Where Have All the Lost Runs Batted In Gone?

Cliff Eastham@RedsToTheBoneSenior Writer IIApril 20, 2010

I know that is a weird title for an article, but I didn't know what else to call it.

It is a subject most of us never think about or simply didn't know about them.

I am referring to the RBI that are left after a ball caroms off the wall with the bases loaded in the bottom of the ninth or on an extra-innings walk-off in a tied game or come-from-behind win.

It happened as recent as Saturday night in the Cincinnati-Pittsburgh game. The Reds were ahead 4-3 entering the Pirate half of the ninth inning. Francisco Cordero pitched for the Reds hoping for a save. He gave up a single, and three walks, walking in the tying run. Then with the score tied 4-4, two outs, and the bases loaded, Garrett Jones smacks one off the wall and the Pirates win 5-4.

The bases were loaded, you understand that right? Had it not been a walk-off, there would have been three runs crossing the plate. So, Jones was basically screwed out of an extra-base hit (of course he was awarded a single). But what is even bigger is the fact that he was robbed of two RBI.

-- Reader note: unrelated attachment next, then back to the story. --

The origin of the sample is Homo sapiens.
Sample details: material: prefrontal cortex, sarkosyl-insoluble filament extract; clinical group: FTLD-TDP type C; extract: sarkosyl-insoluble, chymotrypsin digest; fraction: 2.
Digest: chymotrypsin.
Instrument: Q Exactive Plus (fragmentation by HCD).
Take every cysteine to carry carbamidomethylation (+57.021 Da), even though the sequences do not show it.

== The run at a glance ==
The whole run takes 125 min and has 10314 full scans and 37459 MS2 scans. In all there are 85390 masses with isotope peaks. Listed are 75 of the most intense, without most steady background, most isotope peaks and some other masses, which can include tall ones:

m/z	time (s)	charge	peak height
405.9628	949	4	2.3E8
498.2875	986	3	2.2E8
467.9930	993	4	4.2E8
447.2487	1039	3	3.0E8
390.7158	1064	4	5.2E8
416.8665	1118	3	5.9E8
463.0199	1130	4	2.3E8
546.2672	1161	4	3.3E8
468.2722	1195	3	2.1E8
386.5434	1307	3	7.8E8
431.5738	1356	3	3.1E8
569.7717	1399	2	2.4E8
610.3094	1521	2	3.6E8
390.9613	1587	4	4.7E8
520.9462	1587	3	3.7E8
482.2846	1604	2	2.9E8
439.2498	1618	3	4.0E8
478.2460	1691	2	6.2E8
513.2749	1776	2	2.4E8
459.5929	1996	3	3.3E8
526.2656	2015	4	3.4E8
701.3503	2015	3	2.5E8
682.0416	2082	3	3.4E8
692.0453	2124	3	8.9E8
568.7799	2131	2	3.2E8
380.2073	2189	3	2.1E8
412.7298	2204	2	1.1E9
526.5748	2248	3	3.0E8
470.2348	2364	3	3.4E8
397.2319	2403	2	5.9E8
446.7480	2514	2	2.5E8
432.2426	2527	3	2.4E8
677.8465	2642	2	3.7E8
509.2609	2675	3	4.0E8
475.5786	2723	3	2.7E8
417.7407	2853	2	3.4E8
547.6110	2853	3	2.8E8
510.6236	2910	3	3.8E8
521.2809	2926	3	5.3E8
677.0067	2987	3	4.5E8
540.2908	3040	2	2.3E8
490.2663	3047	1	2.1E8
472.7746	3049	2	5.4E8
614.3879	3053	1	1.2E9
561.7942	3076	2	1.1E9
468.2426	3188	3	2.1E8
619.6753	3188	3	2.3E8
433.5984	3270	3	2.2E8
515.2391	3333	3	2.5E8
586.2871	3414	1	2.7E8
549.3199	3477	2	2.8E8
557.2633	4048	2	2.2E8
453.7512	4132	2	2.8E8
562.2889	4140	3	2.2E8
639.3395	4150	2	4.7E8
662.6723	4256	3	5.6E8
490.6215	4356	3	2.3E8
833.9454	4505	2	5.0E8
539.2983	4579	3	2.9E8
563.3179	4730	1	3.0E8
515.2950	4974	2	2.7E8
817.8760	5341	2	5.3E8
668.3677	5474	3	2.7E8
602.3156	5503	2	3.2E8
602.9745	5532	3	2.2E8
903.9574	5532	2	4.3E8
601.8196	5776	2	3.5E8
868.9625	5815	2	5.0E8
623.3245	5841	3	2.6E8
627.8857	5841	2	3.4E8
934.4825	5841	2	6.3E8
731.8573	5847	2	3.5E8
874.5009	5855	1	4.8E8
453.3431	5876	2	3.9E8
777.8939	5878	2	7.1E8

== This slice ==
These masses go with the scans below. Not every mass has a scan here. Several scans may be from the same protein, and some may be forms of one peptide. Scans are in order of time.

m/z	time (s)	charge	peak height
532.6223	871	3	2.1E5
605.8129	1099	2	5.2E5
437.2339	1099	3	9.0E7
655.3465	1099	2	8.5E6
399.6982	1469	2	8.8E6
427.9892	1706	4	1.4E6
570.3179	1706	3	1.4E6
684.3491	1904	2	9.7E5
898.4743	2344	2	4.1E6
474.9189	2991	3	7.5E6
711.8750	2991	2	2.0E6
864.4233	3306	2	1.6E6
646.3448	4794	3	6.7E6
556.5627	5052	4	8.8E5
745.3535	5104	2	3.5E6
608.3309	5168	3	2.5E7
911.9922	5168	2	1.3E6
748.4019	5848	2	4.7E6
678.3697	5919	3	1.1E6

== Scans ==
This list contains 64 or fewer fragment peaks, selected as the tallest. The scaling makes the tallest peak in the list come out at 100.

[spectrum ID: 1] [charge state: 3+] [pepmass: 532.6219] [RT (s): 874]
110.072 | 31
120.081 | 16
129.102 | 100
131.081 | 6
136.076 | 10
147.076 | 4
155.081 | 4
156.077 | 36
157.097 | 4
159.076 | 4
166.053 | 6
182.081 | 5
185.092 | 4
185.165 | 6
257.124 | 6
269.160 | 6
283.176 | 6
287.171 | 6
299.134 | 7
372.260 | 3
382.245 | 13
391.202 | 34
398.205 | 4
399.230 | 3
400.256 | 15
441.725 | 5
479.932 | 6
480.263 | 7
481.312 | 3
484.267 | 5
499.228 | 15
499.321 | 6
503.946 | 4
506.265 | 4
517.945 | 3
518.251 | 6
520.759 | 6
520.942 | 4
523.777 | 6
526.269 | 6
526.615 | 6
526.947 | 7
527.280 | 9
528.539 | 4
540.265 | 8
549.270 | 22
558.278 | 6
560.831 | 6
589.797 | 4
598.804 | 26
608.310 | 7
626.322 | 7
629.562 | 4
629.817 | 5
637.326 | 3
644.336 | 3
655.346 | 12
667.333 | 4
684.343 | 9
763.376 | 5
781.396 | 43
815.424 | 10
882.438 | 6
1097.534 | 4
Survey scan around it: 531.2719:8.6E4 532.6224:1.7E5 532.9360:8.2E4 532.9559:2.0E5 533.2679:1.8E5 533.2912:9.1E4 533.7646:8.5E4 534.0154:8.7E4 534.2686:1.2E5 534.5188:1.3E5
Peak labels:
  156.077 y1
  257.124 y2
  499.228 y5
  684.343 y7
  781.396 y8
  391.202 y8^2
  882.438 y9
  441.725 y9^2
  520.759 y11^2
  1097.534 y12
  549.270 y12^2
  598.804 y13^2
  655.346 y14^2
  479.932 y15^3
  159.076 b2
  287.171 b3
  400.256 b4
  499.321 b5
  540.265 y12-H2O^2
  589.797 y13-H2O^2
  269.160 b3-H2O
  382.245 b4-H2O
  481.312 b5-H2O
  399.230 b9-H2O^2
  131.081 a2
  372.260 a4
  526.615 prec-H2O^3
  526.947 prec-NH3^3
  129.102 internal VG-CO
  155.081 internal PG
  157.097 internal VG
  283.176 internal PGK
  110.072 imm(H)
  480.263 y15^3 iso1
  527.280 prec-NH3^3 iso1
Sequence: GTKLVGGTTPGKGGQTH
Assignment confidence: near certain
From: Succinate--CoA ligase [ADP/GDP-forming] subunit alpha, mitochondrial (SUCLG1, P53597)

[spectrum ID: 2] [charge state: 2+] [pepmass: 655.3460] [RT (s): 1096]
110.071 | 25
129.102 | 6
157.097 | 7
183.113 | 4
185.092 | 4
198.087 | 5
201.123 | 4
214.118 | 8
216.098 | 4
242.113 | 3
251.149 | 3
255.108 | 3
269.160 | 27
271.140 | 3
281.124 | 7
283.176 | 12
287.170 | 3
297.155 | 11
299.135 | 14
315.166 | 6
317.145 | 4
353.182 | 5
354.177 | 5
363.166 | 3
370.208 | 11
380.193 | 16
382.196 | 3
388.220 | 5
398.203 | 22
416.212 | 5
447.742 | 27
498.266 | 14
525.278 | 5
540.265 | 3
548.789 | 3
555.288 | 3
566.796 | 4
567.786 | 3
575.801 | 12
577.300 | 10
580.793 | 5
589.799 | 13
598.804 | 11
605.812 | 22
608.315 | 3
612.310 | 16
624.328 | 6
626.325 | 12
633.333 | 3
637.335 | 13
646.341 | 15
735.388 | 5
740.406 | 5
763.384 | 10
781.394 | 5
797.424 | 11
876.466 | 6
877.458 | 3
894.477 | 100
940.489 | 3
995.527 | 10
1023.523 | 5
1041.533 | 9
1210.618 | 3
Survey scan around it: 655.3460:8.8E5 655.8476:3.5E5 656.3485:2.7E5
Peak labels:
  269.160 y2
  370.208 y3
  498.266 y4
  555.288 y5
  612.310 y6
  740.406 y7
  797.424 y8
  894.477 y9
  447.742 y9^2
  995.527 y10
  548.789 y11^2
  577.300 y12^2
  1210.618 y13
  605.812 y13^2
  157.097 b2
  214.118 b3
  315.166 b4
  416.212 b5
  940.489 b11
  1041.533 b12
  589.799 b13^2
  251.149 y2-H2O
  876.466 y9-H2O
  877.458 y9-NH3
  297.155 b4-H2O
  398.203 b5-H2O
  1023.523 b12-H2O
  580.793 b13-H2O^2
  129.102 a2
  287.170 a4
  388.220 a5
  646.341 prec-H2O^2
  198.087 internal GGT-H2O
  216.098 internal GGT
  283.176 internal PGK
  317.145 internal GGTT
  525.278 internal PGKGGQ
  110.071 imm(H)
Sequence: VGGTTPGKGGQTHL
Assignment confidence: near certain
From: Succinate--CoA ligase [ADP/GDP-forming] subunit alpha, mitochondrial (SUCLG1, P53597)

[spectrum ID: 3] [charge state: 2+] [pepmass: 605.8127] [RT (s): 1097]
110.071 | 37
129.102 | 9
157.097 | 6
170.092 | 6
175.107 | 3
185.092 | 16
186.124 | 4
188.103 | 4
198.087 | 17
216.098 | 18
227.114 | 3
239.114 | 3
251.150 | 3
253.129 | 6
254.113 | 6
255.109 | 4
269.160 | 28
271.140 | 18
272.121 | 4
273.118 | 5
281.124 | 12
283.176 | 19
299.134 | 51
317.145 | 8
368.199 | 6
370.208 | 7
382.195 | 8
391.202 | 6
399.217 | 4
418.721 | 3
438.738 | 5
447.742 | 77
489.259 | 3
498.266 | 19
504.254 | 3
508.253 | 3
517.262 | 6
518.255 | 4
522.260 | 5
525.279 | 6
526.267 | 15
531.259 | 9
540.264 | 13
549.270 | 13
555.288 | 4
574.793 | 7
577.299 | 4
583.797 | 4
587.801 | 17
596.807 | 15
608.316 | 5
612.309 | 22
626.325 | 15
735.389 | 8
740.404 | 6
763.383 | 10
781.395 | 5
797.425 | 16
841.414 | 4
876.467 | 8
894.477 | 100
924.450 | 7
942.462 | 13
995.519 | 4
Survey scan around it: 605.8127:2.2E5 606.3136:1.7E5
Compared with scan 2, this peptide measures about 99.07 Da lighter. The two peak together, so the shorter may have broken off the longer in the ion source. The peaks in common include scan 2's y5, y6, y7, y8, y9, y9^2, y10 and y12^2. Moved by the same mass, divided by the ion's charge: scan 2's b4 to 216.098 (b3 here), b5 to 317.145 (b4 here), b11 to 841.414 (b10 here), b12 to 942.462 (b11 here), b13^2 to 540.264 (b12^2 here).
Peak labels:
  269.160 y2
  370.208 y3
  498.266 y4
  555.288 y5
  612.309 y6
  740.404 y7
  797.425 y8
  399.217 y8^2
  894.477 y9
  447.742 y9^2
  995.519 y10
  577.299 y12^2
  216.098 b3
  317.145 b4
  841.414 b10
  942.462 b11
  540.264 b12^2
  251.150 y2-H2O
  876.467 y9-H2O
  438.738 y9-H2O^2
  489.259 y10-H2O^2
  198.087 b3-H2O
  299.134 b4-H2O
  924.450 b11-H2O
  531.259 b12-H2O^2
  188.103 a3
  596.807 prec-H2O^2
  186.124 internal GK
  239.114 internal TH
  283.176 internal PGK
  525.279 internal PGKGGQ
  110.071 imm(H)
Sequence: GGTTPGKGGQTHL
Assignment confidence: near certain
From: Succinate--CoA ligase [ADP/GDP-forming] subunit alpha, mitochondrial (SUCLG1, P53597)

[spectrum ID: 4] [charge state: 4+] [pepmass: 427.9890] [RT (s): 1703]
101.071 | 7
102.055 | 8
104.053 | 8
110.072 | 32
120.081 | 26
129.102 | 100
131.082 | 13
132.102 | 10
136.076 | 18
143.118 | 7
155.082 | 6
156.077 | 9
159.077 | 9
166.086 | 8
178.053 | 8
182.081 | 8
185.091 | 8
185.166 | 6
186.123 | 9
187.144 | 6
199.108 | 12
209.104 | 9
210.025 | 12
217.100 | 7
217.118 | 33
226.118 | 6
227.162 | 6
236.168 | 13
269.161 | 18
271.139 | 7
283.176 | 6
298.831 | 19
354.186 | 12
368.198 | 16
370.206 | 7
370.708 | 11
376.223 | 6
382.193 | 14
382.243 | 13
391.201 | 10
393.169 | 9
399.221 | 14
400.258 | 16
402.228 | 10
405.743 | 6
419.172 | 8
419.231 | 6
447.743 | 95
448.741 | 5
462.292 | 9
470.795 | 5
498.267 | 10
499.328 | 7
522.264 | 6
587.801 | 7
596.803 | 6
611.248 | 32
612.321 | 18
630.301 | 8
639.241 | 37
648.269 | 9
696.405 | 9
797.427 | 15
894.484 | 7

That may not seem like much, but what if he loses the RBI crown by one? That would sting wouldn't it?

What can (or should) be done about that. If Jones had just a little more on it, he would have had a grand salami, and been credited with a HR and four RBI. Something isn't right.

So, if you look at that offensively, what are the defensive ramifications? Cordero got off lightly. He would have been rung up with two more earned runs.

How could they go about scoring that? Well they could leave it up to the official scorer, who could determine what he thought would have happened. How many runners would have scored? How many bases would the batter legitimately have gotten on the hit?

Should a HR also be considered only a single in a similar circumstance? No, then why should a double or triple be treated that way.

Should the players be required to continue to play to completion, giving accuracy to a cloudy situation? The fans have paid good money to sit and watch multi-millionaires go to the dugout with their tails between their collective legs. Is that right? Keep in mind it is always the home team that benefits from a walk-off.

I don't know the answer to the question, but there are a bunch of RBI resting some place besides the record books where they belong.

Chances are rare that it would happen to the same guy more than once in a year, but fate is fickle as hell.

Do you have any thoughts on the subject?